4. Ask a historian, tax expert or police officer to talk about cash

The M.R. Davis Public Library in Southaven, Mississippi, offered several speaker programs for all ages that addressed different aspects of currency in the U.S. and how it works. The curator of a local history museum talked about why we use money and its role in our society, and how banking developed in the United States. An IRS representative explained how the IRS collects money and the ways those funds are used in the local community. A police officer brought in counterfeit money to discuss what fake currency is and how it harms local businesses and consumers.

5. Design dollar bills or coins

Any discussion about the history of money, and how currency works, can include a project where Scouts design their own dollar bills using paper and writing tools, or coins using clay and different size cookie cutters. The Smithsonian Natural Museum of American History offers a “Designing Money” guide.

6. Make change

Several librarians said they were surprised how little Scouts of all ages knew about coins and dollars — they were accustomed to seeing their parents and others pay for things using a credit or debit card, or a digital app. Many did not know how to distinguish between different types of coins and bills, so activities where they had to make change “were extremely beneficial, even for older Scouts,” said Hugley, who also incorporated information on percentages so kids could understand how much something costs if sold at a 25 percent or 75 percent discount.


7. Offer pretend money for “buying” supplies to make a craft

Several libraries found success offering pretend money that Scouts could use to purchase supplies for craft projects. Some libraries gave participants opportunities to earn fake dollars and coins by solving money-themed puzzles; others gave them a set amount of false currency to spend, and they had to work within their allotted “budget” to purchase stickers, sequins, ribbon, feathers, art canvases, etc. Fancier supplies cost more, so participants had to prioritize what they wanted. The Pioneer Library System also offered supplies for “rent,” such as crayons and glue sticks, which helped participants understand the different between buying and renting.

8. Host a clothing redesign or swap

The Kokomo-Howard County Public Library hosted activities for two age groups (grades 3-5 and grades 6-12) that taught them to be smart clothes shoppers/swappers. For younger kids, the library asked participants to bring in an article of clothing they didn’t wear often, or purchased at a thrift shop, then taught them how to refresh and redesign the older piece into something new. For tweens and teens, the library hosted a clothing swap called Leap into a New Wardrobe that invited participants to bring in clothes they no longer wanted to swap with someone else for free.

9. Comparison shop

The M.R. Davis Public Library offered a badge workshop for Girls Scout Brownies (grades 2-3) and Juniors (grades 4-5) where participants shopped for clothes using play money, and used two different grocery store ads to comparison shop.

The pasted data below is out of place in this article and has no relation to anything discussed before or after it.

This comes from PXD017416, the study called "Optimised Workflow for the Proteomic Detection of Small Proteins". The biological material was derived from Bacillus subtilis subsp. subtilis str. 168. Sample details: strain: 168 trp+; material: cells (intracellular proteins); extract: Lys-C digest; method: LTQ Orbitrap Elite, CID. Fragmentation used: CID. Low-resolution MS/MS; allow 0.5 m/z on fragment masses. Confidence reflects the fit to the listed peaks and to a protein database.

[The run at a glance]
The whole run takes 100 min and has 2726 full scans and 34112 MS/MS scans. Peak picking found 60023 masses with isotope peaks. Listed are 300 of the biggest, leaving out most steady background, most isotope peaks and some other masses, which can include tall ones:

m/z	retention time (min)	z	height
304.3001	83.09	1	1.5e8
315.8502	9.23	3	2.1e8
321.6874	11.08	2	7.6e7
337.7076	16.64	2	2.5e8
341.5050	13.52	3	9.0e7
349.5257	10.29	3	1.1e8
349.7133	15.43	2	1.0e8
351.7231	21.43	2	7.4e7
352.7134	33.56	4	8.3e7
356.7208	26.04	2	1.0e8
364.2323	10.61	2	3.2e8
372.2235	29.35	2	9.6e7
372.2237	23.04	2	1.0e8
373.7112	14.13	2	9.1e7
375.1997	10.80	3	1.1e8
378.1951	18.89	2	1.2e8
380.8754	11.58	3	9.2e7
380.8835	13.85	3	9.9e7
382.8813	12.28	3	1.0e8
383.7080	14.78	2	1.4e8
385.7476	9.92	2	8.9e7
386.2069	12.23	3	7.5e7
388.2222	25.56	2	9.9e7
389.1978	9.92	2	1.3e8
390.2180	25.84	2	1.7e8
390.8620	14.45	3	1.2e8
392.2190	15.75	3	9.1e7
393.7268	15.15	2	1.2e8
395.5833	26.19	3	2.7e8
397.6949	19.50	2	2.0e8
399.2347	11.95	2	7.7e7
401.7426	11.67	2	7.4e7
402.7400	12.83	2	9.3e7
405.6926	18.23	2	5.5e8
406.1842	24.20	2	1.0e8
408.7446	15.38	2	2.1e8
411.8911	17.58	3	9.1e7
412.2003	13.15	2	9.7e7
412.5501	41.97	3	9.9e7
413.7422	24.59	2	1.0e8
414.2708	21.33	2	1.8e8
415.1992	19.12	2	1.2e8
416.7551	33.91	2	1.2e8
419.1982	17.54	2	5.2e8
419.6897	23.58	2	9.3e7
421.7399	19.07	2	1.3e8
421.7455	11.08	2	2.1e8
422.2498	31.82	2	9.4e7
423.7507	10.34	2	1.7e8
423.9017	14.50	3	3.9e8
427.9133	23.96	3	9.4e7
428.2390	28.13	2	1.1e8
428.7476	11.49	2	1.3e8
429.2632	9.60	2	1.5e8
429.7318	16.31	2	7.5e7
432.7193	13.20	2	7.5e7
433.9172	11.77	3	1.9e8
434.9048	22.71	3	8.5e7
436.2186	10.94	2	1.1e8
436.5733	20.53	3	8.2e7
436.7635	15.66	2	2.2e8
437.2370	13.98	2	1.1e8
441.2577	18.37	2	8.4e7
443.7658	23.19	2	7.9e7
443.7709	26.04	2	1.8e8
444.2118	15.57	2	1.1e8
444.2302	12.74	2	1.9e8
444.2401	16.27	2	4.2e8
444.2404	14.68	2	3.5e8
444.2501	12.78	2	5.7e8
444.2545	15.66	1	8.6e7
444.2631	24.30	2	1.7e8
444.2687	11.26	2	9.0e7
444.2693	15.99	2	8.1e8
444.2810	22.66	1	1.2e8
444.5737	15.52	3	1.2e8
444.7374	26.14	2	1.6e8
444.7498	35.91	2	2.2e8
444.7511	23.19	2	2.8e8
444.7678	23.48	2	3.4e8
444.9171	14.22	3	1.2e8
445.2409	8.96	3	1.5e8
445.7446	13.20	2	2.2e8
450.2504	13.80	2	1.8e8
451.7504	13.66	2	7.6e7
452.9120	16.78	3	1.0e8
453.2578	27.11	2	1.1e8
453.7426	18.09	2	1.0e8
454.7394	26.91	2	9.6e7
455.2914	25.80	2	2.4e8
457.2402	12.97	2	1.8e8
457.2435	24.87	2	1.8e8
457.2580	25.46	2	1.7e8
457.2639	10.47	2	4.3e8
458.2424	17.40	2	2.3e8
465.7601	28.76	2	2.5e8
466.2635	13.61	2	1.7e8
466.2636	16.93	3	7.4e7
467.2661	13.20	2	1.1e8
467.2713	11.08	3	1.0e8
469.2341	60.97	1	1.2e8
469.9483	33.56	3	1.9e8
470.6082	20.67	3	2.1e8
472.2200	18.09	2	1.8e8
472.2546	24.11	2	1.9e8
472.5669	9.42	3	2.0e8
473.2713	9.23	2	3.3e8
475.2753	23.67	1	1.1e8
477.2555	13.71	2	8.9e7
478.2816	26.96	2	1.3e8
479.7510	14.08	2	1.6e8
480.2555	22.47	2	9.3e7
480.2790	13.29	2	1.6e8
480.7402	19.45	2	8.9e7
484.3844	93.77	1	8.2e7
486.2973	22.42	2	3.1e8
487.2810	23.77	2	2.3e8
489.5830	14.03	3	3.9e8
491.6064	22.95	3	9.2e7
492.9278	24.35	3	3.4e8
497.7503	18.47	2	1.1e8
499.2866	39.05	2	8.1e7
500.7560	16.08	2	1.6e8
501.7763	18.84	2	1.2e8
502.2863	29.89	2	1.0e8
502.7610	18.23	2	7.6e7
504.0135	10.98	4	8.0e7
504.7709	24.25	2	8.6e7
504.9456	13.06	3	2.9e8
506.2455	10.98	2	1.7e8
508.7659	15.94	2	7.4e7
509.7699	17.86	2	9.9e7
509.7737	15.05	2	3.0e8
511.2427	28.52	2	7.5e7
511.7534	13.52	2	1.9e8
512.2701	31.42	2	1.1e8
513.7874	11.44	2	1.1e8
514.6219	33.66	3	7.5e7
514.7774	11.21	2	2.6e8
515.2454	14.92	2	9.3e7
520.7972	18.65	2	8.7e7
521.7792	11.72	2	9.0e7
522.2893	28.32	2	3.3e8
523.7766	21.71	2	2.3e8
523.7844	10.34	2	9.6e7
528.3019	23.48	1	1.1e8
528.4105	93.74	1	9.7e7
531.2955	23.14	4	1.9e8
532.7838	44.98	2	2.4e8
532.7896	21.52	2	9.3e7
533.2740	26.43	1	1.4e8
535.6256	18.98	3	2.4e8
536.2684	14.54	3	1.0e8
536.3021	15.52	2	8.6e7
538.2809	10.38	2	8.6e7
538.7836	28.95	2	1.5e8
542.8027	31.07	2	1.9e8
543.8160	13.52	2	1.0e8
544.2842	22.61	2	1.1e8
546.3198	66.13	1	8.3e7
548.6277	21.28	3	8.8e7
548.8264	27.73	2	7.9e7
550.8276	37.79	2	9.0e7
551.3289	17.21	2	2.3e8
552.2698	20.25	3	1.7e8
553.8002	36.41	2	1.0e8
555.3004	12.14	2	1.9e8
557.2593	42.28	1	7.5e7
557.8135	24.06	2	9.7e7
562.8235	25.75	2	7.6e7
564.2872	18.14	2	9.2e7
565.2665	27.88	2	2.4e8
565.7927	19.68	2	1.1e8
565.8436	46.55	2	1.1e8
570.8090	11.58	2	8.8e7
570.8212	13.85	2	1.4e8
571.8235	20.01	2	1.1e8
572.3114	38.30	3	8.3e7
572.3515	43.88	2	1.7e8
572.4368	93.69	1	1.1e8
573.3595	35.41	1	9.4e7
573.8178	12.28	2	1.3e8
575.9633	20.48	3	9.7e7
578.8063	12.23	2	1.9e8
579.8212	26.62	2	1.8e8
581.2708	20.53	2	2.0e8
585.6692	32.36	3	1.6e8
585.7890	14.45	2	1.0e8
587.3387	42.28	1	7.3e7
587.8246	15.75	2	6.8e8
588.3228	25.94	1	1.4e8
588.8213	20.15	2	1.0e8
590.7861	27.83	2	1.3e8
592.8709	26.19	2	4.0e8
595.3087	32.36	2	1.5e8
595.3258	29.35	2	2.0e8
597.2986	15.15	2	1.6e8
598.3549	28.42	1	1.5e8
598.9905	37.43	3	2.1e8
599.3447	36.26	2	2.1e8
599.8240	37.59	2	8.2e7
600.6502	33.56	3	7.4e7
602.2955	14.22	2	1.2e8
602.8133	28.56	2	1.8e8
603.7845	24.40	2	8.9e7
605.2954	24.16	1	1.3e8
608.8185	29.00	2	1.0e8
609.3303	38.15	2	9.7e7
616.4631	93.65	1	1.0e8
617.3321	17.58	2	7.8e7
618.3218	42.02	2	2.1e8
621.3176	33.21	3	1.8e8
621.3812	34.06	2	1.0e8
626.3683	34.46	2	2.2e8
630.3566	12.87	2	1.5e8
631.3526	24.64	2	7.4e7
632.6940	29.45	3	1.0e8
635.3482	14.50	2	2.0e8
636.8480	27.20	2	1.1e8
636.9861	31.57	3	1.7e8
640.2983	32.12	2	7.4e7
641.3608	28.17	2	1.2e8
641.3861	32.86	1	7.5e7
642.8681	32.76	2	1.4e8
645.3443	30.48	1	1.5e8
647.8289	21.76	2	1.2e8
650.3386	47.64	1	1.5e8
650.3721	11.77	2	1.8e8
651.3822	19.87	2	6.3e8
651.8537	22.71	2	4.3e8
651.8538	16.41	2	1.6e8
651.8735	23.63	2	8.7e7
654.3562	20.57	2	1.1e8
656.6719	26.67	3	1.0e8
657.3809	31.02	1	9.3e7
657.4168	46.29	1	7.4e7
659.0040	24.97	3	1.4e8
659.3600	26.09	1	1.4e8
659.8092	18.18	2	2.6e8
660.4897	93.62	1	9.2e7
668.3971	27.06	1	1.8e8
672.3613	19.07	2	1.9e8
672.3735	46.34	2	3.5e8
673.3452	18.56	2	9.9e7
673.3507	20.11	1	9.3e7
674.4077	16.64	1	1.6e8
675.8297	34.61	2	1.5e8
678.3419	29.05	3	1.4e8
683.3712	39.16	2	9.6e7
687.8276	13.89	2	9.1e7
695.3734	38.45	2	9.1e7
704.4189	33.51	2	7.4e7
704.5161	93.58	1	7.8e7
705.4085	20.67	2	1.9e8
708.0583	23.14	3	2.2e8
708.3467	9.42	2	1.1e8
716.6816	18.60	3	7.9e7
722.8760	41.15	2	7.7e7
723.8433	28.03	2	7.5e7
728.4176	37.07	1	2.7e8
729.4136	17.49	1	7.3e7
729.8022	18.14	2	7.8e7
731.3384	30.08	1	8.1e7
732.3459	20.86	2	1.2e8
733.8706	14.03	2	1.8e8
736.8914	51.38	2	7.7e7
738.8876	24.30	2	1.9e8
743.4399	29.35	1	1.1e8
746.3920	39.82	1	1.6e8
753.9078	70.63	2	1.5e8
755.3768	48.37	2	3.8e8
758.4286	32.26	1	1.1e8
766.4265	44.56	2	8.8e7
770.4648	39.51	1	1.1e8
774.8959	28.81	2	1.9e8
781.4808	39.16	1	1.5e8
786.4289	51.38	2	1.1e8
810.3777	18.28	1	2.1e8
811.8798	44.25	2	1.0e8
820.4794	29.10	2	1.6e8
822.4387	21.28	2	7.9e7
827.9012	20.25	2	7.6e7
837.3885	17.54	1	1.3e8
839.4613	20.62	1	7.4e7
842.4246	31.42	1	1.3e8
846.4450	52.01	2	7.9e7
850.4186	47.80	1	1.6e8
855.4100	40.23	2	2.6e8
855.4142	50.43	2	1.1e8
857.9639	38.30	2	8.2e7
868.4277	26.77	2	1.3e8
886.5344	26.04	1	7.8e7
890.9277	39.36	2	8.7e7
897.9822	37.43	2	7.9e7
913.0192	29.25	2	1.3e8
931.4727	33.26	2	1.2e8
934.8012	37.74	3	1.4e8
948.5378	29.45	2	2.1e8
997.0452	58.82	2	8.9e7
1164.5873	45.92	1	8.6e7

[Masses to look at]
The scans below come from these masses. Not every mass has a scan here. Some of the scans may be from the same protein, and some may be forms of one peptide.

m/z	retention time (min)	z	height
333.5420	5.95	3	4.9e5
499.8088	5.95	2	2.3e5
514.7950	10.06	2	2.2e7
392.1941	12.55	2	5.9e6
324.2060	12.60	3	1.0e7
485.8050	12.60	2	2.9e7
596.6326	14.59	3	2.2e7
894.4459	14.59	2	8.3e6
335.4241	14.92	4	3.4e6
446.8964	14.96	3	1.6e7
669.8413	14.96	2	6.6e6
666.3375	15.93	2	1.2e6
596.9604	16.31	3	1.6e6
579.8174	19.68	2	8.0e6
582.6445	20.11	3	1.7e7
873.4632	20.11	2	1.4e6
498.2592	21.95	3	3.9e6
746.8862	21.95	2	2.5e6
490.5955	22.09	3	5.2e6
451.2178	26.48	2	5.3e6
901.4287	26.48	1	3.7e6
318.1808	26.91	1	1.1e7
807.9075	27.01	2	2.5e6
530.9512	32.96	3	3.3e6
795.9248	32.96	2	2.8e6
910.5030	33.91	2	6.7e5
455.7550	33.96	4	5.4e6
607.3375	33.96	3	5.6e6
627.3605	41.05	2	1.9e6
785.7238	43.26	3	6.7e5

10. Create financial vision boards

The West Regional Branch of the Mobile Public Library, in Mobile, Alabama, hosted a group of Girl Scouts who made vision boards that focused on how they would earn money in the future.

11. Teach older Scouts about job income

The Donald W. Reynolds Library presented a badge program for Girl Scout Juniors (grades 4-5) and Cadettes (grades 6-8) that discussed income tax, paycheck withholdings, saving vs. investing, and safely navigating the internet and personal information online.

Book recommendations

The ALA and the FINRA Foundation created “Thinking Money for All Kids,” an inclusive guide to books that teach about money, including picture books, fiction and nonfiction titles for young readers of all ages.

For Scout activities, some of these books can be used in conjunction with other activities, depending on the age group and topic. The picture book "A Chair for My Mother," for example, can be paired with a craft to make jars for spending, saving, and giving; in the story, a little girl saves money in a jar so she can eventually buy a new chair for her hardworking mother to sit on when she comes home. 

"Camping, Here I Come: Keeping a Budget" by Lisa Bullard, also for younger Scouts, is about a boy who needs to sell enough candy to go on a club camping trip, a scenario most Scouts can probably relate to. 

"The Lemonade War" by Jacqueline Davies, recommended for ages 8-12, is about a brother and sister who battle to see who can sell the most lemonade in the summer before school starts. It can be used to discuss how to succeed at starting a business.

Other programming ideas and resources

More guidance on how to develop a financial education program and discover trusted sources of unbiased financial information is available from the following sources:

ALA’s Reference and User Services Association (RUSA) has published these guidelines, with support from the Institute of Museum and Library Services (IMLS).

RUSA maintains a Financial Literacy Interest Group for sharing ideas about programming, reference assistance, collections and other library services that support patrons’ information needs for financial decision-making.

This guide created by the ALA Office of Research & Evaluation, and funded by the FINRA Foundation, features a wealth of recommended financial literacy-related books, websites, magazines, journals, databases and resources for professional development.